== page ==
The United States’ NSA and Britain’s GCHQ have been exposed yet again.
Documents provided by whistleblower Edward Snowden reveal the agencies spied on private German companies as well as more than 100 world leaders. (Via Flickr / Fraktion DIE LINKE)
Der Spiegel reports Britain’s GCHQ spied on three German companies: Stellar, CETel, and IABG.
Stellar is a teleport service provider. The company says it specializes in "connecting America to the Middle East, Africa and Asia."
CETel is also a teleport service provider. It’s network "extends to almost 2000 remote sites in more than 50 Countries across Europe, Africa, the Middle East and Asia."
And IABG which provides several services in the areas of automotive, aeronautics, defence, security, and more. (Via YouTube / IABG)
GCHQ reportedly tapped into these companies to gain — quote — "wider knowledge of Internet traffic flowing through Germany." And unfortunately the revelations don’t stop there.
In this chart, published by several news organizations, including The Intercept, you can see a portion of a list of 122 world leaders. Those who made the list are being monitored by a system called Nymrod.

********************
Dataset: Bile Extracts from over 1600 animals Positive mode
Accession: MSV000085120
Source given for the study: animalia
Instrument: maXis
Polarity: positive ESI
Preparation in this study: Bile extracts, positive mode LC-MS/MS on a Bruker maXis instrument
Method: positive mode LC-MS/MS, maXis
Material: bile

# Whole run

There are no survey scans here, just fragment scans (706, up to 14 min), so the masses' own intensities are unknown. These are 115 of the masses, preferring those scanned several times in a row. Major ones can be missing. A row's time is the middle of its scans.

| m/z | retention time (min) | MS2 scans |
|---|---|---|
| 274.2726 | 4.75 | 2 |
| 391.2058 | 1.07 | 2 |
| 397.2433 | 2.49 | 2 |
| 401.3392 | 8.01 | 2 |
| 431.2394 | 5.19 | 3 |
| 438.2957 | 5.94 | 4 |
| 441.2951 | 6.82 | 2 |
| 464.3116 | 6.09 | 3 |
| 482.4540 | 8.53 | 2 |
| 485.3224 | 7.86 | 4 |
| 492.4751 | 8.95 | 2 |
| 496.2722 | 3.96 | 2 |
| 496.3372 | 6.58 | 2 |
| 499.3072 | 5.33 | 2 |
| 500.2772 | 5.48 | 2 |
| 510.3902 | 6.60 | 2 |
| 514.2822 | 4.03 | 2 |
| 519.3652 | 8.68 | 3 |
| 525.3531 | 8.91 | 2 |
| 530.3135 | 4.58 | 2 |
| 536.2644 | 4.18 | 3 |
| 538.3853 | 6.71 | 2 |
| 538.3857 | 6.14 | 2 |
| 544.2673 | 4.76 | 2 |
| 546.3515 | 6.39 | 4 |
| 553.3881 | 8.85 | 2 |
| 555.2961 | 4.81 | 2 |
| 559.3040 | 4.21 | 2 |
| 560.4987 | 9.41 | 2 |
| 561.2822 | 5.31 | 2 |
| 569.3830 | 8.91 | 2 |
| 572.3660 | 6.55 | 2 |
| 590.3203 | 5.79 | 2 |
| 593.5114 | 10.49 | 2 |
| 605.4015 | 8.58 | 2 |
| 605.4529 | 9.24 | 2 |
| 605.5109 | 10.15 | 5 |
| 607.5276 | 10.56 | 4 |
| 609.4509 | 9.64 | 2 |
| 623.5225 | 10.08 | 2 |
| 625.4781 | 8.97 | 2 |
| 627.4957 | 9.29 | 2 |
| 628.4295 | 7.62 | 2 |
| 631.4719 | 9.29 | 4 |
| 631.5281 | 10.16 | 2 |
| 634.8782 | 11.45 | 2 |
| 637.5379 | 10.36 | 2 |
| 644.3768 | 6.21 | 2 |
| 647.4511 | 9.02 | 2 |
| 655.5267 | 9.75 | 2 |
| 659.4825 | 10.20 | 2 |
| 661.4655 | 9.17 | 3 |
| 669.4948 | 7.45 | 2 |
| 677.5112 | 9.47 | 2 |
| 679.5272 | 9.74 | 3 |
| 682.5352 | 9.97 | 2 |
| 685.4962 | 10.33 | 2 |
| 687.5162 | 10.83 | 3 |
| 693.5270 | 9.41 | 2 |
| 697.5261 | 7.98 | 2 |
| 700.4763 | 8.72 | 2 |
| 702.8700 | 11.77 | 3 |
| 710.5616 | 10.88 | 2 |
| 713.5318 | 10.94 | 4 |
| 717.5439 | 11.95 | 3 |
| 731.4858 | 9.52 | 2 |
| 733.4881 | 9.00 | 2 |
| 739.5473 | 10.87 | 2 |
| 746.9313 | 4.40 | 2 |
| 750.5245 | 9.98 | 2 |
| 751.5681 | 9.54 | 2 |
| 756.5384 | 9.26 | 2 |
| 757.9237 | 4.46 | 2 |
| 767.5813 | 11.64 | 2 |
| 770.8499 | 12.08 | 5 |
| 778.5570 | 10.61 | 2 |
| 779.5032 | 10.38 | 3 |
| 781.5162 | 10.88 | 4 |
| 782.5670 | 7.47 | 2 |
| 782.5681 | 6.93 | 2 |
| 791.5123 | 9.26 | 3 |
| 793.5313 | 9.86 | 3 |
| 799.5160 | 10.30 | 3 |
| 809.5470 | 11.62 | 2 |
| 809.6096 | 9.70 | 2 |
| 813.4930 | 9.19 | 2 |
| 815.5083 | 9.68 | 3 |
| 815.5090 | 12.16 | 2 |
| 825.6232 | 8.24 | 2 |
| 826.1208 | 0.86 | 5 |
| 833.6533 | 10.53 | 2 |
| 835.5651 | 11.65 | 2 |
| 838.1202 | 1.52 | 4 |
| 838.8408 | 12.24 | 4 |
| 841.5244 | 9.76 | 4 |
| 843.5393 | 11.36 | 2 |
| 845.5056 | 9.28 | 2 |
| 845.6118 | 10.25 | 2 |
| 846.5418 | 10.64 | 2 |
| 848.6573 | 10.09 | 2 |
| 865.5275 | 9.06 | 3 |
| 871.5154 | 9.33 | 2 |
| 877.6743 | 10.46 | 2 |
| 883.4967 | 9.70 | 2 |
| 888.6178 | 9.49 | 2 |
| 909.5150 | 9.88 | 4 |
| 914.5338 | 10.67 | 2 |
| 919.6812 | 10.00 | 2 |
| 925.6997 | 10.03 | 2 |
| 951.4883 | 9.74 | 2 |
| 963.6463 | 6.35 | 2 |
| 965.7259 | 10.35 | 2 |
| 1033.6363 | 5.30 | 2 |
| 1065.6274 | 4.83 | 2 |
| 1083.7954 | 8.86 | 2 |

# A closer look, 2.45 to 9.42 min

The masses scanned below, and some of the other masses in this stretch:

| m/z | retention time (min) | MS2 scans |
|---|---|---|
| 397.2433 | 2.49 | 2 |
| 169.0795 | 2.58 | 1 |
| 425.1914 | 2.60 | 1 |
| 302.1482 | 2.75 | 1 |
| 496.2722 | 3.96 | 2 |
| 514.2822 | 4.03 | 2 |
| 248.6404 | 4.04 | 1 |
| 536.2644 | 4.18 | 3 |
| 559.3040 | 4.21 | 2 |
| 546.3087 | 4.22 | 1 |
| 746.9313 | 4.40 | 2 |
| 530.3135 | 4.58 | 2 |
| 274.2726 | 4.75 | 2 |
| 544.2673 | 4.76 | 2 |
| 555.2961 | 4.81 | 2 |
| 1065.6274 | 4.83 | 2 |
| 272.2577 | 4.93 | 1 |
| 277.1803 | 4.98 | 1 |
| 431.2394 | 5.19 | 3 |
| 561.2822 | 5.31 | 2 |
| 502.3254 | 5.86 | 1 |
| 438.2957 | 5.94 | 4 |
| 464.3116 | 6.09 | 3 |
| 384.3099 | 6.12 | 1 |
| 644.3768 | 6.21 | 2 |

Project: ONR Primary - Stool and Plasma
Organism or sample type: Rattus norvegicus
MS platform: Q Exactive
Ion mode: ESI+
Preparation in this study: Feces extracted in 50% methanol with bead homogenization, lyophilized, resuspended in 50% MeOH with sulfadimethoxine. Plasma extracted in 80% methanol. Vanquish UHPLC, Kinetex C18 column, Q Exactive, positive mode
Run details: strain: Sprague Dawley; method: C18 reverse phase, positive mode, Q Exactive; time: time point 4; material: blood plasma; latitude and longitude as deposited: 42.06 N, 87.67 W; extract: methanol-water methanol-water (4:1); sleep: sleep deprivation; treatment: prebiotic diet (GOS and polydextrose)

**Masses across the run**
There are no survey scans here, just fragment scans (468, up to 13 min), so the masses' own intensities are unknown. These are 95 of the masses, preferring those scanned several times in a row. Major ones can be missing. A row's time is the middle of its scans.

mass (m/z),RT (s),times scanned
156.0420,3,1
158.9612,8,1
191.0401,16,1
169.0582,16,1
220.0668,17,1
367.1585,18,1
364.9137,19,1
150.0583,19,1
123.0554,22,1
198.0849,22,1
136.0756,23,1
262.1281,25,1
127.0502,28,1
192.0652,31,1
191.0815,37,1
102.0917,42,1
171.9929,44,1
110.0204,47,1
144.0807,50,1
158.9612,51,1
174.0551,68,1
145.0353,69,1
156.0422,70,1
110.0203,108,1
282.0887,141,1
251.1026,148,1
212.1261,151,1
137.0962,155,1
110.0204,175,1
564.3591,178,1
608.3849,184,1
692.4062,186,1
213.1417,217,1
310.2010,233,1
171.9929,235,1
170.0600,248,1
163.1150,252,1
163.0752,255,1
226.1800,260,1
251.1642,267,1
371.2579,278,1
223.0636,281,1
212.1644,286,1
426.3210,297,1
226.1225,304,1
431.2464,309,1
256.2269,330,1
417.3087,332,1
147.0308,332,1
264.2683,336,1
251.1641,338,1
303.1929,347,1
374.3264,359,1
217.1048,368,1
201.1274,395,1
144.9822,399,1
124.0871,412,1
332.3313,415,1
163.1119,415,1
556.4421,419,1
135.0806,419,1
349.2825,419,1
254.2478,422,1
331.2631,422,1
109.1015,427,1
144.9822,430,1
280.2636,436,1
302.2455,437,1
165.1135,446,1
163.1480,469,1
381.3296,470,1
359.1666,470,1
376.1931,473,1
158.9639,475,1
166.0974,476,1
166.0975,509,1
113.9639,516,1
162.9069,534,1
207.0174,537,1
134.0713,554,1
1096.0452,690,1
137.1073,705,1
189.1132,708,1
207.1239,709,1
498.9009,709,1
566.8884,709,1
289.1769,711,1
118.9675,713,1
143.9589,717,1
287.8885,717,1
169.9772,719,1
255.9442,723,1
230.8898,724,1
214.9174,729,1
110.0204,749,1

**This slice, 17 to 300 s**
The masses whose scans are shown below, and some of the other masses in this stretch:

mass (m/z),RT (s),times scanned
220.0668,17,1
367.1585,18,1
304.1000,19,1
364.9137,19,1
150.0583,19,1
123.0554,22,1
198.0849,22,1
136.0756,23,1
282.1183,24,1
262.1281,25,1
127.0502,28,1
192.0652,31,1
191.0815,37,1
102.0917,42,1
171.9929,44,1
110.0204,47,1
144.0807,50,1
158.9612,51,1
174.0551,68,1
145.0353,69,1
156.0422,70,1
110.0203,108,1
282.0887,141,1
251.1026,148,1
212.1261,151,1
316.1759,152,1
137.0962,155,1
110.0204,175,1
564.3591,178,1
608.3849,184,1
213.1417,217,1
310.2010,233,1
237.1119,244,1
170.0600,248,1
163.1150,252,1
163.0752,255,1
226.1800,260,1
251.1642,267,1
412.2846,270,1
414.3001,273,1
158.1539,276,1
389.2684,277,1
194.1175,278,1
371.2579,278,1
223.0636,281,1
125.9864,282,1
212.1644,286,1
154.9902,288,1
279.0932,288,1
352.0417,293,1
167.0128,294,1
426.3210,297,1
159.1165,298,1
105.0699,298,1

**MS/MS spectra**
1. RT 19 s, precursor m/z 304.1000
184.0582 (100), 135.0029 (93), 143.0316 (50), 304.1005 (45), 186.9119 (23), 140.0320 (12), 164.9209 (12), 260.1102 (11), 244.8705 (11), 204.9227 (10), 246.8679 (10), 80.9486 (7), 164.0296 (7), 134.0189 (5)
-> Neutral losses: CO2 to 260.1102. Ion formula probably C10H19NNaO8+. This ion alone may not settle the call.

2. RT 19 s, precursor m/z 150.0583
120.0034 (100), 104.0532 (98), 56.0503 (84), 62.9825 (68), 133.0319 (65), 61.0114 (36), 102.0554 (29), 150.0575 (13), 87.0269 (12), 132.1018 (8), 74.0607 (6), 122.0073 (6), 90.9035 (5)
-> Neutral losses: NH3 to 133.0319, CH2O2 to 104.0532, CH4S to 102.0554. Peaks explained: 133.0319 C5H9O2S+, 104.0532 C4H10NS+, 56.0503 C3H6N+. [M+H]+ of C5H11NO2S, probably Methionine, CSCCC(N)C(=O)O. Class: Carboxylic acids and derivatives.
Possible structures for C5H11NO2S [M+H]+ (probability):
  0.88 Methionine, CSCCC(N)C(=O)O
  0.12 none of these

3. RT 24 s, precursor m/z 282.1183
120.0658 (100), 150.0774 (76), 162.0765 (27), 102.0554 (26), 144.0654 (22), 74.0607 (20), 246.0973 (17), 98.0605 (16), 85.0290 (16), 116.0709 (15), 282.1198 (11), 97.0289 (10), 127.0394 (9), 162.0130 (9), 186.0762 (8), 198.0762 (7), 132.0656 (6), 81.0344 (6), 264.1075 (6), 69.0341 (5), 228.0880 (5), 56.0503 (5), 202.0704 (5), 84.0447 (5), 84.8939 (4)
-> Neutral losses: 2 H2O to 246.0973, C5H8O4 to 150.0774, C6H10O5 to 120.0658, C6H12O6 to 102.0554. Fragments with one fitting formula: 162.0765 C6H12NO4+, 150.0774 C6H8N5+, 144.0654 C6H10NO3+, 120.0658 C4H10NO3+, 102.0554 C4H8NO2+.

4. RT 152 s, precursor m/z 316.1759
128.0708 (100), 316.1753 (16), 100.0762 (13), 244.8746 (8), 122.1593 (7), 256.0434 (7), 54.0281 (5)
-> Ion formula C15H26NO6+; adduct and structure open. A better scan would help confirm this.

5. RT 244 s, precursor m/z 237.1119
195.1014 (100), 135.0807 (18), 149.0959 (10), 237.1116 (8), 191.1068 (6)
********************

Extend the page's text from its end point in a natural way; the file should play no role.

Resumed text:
A writer for The Intercept says Nymrod’s purpose is to "'find information relating to targets that would otherwise be tough to track down.' ... Nymrod sifts through secret reports based on intercepted communications as well as full transcripts of faxes, phone calls, and communications collected from computer systems."
And this news comes after tension formed between the U.S. and Germany due to revelations the U.S. was tapping German Chancellor Angela Merkel’s phone calls.
Despite the leaks, a spokeswoman for the National Security Council told The Intercept the Obama administration is not, in fact, monitoring Chancellor Merkel’s communications — still she didn’t deny former surveillance. (Via Wikimedia Commons / א)
All of this surveillance could get the U.S. and Britain into some international legal trouble.
The Guardian reports German lawmakers may open an investigation into potential espionage crimes.